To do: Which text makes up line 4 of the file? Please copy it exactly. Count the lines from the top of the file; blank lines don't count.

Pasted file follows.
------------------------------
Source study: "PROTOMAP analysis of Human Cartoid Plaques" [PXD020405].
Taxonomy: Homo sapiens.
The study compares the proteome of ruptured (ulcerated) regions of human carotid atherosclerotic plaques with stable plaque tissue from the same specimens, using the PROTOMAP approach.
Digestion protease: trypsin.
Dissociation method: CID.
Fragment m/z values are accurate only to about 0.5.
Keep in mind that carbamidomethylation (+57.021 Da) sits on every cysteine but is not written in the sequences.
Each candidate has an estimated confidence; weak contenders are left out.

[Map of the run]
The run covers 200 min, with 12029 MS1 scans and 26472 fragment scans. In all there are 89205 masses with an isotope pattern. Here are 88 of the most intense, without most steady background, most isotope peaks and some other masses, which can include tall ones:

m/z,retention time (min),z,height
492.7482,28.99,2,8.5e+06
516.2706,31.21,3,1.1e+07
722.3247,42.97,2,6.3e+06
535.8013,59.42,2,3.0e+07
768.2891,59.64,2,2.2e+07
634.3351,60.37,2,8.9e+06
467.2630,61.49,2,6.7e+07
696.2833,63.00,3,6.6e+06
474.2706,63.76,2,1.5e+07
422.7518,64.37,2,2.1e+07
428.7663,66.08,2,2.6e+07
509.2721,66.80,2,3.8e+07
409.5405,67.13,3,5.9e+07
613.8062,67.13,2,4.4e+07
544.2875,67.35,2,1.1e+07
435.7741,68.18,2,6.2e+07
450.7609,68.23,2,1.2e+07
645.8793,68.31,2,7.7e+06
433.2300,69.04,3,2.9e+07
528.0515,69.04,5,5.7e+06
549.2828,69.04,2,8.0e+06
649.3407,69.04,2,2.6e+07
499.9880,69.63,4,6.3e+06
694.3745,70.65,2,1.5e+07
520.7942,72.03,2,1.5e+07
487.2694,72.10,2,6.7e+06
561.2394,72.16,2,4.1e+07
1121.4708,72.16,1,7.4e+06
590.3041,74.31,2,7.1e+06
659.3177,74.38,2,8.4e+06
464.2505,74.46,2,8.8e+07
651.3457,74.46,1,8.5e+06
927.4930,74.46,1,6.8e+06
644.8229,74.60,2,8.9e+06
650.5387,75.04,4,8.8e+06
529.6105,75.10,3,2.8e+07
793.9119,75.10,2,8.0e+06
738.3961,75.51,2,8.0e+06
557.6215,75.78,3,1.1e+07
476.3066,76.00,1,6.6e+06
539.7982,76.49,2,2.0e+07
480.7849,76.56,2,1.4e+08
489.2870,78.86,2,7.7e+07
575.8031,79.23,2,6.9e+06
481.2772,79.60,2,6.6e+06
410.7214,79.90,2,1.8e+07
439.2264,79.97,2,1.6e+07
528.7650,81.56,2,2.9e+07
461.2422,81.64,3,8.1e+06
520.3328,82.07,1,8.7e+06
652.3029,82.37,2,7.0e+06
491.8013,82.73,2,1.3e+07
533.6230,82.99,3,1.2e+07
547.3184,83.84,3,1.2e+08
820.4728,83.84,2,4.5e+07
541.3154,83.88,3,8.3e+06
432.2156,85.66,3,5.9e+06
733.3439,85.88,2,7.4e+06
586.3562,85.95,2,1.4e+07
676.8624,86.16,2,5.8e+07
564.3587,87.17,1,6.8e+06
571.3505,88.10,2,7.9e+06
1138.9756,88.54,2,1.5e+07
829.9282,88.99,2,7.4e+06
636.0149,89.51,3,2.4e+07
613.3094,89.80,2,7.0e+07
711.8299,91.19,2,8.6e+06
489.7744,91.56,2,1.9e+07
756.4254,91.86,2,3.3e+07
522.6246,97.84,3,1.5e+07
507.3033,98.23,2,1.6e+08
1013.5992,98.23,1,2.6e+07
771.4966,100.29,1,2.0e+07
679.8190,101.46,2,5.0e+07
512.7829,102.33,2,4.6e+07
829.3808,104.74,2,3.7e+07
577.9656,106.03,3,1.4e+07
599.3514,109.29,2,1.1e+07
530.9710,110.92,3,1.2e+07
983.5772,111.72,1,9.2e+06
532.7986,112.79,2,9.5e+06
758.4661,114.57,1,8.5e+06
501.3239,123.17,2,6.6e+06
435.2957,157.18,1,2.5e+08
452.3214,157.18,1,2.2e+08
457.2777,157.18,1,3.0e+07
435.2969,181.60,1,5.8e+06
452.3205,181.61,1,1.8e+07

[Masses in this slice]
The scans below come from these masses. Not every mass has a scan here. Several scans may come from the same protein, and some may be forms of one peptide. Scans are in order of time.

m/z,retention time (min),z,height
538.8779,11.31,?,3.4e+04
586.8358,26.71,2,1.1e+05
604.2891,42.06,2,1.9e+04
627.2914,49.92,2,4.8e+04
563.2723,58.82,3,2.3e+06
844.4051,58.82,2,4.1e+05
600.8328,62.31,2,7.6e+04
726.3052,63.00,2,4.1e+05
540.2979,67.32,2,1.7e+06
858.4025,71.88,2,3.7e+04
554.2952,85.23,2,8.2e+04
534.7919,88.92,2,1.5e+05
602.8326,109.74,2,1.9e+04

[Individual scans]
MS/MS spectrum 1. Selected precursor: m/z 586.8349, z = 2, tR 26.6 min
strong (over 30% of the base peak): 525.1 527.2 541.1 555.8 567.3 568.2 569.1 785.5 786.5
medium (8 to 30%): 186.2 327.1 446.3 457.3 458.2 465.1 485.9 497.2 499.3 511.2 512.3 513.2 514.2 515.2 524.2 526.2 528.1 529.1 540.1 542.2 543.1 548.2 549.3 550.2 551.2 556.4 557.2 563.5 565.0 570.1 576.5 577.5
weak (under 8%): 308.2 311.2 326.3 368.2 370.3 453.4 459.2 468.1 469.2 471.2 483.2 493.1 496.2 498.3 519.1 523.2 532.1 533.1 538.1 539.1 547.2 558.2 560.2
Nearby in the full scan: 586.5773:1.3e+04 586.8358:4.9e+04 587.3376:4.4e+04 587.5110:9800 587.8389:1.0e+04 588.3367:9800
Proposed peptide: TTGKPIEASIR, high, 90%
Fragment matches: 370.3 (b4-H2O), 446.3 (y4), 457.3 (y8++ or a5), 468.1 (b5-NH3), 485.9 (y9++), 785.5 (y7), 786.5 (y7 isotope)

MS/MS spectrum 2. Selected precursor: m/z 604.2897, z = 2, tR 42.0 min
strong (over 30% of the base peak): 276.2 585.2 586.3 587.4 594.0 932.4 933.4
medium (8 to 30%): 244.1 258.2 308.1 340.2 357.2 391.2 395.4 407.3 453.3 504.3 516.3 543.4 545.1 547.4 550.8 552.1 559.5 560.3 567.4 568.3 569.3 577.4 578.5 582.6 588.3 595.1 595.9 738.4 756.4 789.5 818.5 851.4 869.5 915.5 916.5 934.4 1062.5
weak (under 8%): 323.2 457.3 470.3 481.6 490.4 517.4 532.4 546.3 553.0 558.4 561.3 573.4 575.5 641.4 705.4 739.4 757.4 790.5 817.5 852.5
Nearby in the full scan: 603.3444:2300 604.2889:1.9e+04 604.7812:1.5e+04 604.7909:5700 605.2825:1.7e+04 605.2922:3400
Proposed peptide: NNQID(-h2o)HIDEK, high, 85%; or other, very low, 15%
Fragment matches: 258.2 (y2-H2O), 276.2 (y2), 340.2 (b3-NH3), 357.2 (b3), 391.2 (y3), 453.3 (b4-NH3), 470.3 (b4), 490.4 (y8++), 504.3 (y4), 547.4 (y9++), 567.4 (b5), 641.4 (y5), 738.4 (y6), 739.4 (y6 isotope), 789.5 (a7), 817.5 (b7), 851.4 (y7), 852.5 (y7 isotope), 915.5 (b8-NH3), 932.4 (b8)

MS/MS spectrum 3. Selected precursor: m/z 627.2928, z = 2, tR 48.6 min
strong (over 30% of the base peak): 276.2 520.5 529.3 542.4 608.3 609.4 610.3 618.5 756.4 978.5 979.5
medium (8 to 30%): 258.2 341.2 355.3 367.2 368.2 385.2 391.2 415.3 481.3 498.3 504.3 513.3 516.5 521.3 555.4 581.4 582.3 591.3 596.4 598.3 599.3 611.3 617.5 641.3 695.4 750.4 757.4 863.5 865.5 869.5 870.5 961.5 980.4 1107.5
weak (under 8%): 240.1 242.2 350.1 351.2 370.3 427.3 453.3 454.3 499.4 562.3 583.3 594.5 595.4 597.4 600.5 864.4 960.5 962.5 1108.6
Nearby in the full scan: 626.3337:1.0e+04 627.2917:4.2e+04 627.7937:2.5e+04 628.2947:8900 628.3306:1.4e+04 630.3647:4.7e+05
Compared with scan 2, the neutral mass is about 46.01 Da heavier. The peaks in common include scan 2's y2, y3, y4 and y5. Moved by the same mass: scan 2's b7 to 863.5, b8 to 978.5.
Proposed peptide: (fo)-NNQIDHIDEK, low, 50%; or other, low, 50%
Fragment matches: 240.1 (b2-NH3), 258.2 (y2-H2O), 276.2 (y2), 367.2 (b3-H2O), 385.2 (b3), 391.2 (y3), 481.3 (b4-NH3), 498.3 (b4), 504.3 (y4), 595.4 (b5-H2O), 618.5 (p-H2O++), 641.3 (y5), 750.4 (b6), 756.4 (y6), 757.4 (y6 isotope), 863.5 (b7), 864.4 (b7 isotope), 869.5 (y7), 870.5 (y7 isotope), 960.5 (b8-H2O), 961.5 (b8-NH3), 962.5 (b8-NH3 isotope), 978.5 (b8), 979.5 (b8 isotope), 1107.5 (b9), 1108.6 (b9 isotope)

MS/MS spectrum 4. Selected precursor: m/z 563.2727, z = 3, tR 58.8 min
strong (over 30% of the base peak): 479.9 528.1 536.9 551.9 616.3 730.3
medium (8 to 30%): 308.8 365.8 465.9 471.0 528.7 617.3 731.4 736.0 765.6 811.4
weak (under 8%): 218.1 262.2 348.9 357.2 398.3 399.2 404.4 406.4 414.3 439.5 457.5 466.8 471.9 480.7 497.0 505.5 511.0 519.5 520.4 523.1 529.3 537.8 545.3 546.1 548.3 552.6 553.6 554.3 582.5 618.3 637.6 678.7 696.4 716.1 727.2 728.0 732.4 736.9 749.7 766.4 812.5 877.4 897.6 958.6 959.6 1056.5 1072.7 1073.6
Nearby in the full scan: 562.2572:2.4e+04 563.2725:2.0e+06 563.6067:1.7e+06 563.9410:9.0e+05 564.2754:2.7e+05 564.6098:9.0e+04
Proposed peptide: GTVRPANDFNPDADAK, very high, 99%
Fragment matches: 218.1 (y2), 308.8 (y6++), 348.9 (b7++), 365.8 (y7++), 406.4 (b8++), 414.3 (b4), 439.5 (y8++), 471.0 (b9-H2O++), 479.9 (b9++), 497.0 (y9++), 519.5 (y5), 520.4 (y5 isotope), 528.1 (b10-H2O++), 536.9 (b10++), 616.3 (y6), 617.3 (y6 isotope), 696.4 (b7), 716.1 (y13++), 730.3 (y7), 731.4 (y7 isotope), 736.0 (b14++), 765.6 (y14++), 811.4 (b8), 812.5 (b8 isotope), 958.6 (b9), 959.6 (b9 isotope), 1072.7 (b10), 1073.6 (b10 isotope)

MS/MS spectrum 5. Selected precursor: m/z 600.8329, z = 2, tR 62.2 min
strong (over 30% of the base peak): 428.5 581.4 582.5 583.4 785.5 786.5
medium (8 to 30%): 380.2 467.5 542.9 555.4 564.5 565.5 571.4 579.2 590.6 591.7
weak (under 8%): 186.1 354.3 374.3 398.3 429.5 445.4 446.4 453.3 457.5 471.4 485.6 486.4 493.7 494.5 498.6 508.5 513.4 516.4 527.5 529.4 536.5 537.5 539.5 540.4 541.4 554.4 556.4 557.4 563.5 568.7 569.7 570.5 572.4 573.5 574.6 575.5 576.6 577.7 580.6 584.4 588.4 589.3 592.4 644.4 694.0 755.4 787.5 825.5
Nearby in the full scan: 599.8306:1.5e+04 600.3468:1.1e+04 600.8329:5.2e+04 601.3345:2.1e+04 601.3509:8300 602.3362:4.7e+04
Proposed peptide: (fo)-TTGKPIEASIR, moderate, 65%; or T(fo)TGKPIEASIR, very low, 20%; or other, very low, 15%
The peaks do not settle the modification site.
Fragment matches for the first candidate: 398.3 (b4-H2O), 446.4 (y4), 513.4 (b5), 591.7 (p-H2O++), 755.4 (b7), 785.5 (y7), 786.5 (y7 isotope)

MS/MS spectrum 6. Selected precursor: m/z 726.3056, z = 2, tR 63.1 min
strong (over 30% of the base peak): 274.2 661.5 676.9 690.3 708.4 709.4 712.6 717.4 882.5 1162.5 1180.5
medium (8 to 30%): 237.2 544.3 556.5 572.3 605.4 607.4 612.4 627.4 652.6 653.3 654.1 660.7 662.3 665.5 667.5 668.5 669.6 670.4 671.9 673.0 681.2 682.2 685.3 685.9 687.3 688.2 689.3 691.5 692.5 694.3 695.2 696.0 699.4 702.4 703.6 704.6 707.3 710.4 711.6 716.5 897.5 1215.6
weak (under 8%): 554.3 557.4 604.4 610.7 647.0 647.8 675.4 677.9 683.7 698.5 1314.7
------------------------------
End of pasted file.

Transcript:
Digestion protease: trypsin.